Computing giant Hewlett-Packard has confirmed its plan to split into two companies, and will cut another 5,000 jobs in the process of carrying out the breakup.
As originally reported, the plan calls for the creation of two new companies. HP Inc. is to be focused on the personal computing and printing business, and to include its 3D printing business as well as what it described as “new computing experiences.” Hewlett-Packard Enterprise will focus on corporate computing, software, infrastructure and services as well as its finance division.
HP shares are rising by more than eight percent in pre-market trading on the news.
The announcement of new job cuts brings the total eliminated under Whitman’s tenure as CEO to 55,000. The new cuts are being spun as separate from the prior program of job cuts, which earlier this year topped out at 50,000. The new cuts amount to about 1.5 percent of its total workforce. HP’s last disclosed headcount was 317,500 as of last October, but it has announced cuts of between 11,000 and 16,000 since then.
CEO Meg Whitman will run the enterprise company and will be chairman of the PC and printing company. CFO Cathie Lesjak will remain with the enterprise company. Dion Weisler, the current head of the printing and personal systems group, will head up HP Inc. Pat Russo will be chairman of HP Enterprise.
Here’s a statement from Whitman in the press release:
“Our work during the past three years has significantly strengthened our core businesses to the point where we can more aggressively go after the opportunities created by a rapidly changing market… The decision to separate into two market-leading companies underscores our commitment to the turnaround plan. It will provide each new company with the independence, focus, financial resources, and flexibility they need to adapt quickly to market and customer dynamics, while generating long-term value for shareholders. In short, by transitioning now from one HP to two new companies, created out of our successful turnaround efforts, we will be in an even better position to compete in the market, support our customers and partners, and deliver maximum value to our shareholders.”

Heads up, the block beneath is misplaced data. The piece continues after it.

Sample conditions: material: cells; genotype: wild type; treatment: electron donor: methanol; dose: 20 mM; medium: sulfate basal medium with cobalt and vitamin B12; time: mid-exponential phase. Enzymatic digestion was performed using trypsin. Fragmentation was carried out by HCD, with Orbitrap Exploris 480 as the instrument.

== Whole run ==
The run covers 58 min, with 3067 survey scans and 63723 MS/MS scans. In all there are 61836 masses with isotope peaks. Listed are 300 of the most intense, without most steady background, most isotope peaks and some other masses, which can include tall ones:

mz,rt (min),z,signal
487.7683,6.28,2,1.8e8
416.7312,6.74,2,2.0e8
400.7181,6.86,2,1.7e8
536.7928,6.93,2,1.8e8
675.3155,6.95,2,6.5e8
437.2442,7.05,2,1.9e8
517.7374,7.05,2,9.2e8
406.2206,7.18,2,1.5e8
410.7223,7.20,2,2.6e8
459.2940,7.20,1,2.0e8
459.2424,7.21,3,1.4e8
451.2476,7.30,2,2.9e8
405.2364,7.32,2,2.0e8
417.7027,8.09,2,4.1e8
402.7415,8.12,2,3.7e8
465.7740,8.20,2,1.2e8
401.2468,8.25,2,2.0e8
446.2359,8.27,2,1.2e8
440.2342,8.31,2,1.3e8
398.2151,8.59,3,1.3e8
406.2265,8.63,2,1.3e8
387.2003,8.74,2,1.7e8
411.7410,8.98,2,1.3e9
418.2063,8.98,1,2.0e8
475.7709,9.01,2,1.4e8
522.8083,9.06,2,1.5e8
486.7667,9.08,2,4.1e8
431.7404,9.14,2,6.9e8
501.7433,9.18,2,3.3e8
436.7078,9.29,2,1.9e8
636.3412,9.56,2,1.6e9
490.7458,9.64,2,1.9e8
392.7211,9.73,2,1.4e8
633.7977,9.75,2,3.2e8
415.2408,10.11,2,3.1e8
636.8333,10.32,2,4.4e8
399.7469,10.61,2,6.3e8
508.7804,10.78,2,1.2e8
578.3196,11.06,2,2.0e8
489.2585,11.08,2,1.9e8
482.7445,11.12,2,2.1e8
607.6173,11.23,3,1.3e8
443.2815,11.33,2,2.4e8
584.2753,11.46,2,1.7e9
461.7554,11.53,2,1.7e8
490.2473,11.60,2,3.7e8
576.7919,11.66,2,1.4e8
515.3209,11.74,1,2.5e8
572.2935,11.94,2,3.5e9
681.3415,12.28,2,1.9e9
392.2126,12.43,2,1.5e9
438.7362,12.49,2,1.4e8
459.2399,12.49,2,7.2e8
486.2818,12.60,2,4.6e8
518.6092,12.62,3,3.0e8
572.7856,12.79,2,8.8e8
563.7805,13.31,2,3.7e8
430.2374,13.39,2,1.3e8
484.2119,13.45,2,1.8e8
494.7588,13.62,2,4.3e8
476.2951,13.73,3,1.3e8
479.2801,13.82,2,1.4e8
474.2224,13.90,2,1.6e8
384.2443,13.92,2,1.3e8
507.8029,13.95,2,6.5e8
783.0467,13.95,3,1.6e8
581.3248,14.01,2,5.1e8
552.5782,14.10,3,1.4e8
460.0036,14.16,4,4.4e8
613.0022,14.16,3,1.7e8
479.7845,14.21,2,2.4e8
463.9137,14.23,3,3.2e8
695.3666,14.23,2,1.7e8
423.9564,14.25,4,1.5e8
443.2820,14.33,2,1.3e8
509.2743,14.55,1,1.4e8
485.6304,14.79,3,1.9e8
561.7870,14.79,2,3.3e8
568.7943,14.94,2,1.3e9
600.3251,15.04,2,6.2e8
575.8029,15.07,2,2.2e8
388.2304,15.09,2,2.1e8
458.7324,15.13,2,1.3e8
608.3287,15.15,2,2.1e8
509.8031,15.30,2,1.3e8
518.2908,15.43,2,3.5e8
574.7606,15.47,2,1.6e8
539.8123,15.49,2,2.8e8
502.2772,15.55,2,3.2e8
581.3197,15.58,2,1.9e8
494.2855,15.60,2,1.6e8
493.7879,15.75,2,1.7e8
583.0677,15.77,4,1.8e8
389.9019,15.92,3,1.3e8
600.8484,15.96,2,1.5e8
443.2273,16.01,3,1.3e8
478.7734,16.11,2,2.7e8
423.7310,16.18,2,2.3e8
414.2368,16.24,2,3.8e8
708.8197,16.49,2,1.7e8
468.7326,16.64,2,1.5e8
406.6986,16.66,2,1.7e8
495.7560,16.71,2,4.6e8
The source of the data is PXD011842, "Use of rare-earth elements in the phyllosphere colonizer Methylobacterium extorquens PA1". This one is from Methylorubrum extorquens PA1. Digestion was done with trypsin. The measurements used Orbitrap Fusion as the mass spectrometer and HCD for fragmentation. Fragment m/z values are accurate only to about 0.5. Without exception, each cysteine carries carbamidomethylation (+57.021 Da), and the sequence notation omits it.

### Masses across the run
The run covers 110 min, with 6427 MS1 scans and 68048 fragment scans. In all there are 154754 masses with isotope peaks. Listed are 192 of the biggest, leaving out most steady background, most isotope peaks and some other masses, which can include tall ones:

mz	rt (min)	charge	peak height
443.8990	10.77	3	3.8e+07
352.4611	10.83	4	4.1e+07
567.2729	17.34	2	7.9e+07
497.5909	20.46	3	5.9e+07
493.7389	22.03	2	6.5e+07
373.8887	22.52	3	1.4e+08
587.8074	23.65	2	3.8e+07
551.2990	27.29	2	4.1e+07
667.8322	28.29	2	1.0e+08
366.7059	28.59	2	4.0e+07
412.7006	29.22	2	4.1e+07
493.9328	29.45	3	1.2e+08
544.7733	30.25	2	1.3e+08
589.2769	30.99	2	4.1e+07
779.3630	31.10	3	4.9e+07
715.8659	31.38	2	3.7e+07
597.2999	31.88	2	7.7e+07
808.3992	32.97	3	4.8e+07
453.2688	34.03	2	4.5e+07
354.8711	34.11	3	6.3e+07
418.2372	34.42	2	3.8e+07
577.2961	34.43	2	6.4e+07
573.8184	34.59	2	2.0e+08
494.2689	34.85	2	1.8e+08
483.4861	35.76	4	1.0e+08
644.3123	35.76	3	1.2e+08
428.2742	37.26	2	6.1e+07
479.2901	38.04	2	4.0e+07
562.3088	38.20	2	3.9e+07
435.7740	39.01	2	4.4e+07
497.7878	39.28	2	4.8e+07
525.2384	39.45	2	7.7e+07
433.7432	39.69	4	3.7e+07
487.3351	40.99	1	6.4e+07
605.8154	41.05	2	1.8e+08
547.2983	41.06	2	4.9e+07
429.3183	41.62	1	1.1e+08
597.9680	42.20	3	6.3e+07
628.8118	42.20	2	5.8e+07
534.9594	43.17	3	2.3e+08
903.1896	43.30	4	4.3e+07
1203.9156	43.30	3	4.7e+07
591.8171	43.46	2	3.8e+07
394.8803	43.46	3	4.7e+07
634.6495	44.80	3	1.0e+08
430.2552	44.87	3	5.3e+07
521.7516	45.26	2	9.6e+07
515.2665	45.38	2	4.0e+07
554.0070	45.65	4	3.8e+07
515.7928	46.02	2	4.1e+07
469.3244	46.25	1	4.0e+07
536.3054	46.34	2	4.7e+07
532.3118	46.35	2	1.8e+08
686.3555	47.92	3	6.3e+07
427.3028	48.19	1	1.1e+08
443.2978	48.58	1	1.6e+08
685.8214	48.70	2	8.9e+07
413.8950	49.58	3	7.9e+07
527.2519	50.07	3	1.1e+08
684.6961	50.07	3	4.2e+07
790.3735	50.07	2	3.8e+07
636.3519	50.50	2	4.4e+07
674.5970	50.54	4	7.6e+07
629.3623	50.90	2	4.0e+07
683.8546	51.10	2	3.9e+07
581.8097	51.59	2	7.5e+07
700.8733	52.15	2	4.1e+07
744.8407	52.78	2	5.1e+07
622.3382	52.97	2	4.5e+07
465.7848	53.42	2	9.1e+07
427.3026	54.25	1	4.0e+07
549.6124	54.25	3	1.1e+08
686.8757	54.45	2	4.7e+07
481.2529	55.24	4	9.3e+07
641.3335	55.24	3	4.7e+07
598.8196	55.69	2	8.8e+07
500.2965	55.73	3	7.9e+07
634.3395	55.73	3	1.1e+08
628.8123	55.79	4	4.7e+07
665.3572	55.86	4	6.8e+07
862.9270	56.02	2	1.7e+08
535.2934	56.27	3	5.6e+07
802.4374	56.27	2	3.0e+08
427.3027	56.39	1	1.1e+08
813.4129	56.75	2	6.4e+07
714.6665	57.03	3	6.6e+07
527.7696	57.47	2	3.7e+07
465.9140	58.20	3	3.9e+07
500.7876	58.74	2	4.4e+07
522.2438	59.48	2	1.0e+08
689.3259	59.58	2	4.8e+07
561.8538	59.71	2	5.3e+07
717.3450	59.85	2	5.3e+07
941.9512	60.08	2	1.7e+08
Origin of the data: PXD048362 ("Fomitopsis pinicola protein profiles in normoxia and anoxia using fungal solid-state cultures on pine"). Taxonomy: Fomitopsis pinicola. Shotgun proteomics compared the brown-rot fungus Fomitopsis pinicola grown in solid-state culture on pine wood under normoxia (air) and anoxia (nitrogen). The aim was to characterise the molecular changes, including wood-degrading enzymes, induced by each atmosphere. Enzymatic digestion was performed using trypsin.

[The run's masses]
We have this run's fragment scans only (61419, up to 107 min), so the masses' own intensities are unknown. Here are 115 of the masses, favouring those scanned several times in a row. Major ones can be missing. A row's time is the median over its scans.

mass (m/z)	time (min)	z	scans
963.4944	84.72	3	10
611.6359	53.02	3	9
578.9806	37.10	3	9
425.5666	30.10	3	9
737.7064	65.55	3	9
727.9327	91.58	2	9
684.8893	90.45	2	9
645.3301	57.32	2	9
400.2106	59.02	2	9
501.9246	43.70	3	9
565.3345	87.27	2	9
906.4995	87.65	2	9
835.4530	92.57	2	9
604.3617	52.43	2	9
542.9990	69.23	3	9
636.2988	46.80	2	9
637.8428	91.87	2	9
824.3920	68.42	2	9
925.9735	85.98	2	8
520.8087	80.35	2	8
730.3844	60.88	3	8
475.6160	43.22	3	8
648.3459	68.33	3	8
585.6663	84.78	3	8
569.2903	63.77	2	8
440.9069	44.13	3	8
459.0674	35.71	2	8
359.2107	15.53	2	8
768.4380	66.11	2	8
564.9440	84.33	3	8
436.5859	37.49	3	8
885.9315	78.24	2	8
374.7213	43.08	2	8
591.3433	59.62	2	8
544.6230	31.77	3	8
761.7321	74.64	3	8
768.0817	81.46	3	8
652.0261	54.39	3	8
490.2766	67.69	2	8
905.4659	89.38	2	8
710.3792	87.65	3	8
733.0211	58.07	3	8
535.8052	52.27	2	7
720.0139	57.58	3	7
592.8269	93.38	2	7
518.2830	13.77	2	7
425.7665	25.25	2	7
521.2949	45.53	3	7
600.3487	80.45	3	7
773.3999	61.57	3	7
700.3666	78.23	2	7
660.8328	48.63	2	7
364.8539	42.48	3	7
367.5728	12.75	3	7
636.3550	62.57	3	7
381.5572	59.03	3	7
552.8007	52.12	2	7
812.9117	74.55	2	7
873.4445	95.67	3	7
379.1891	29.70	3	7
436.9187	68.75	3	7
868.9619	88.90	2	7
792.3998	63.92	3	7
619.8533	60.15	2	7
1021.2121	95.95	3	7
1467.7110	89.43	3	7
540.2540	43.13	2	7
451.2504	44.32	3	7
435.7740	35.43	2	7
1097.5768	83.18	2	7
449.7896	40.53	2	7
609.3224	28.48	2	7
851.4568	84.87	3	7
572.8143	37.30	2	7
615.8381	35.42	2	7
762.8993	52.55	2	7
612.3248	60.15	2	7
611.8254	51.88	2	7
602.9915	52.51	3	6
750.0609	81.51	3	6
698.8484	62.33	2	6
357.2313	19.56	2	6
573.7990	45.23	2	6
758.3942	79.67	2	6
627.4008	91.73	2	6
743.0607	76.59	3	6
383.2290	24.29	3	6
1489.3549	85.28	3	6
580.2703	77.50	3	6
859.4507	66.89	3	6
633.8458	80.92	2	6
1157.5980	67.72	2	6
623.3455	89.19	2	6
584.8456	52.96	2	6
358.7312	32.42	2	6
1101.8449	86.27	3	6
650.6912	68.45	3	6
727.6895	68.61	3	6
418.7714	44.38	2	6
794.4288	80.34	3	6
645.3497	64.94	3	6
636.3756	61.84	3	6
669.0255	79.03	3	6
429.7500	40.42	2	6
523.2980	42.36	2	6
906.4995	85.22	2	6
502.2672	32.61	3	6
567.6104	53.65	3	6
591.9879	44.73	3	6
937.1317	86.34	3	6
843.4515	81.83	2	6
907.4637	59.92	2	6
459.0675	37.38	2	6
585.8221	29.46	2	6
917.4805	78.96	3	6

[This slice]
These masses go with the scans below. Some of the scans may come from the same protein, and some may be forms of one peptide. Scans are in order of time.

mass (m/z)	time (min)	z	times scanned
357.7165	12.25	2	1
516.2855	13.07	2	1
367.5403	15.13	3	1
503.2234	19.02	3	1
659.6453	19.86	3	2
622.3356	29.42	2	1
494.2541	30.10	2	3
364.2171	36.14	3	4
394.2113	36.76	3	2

The transaction will be completed by the end of next year.
HP also reiterated its guidance for 2014, saying it expects to post a profit of between $3.70 and $3.74 per share and to make between $3.83 and $4.03 per share in 2015. The 2014 guidance is in line with what analysts already expect. The guidance for 2015 is somewhat better than the $3.95 per share consensus view.
The statement contains a few other details. Goldman Sachs is serving as HP’s financial advisor while the law firm of Wachtell, Lipton, Rosen and Katz is on board as a legal advisor.
The company also said it will postpone its analysts meeting, which had been scheduled for Wednesday in San Jose, Calif.
Also, there’s this: Former HP Chairman Ralph Whitworth, the head of the activist investor firm Relational Investors who left HP’s board in July following a recurrence of throat cancer, just issued a statement giving his stamp of approval to the breakup. He called it a “… Brilliant value-enhancing move at the perfect time in the turnaround.”
The statement goes on:
“Today’s announcement sets out bold, logical and highly compelling steps that will align the company’s assets within more strategically and operationally focused corporate structures. Shareholders will now be able to invest in the respective asset groups without the fear of cross-subsidies and inefficiencies that invariably plague large business conglomerates….At the same time, management can better design strategic plans, incentives and market initiatives to suit the varying growth rates, capital intensity, and market objectives of these more focused and nimble companies. The new companies will be better positioned to address today’s light-speed market dynamics and customer needs, and with distinct and compelling financial profiles and strong leadership teams, accelerate growth and shareholder value creation.”
Relational had at one time owned about two percent of HP’s shares during a period when they were losing value. Relational has since sold some of its position, but still owns about 1.5 percent of HP’s outstanding shares, according to SEC filings dated March 31. It is now winding down its operations.
This article originally appeared on Recode.net.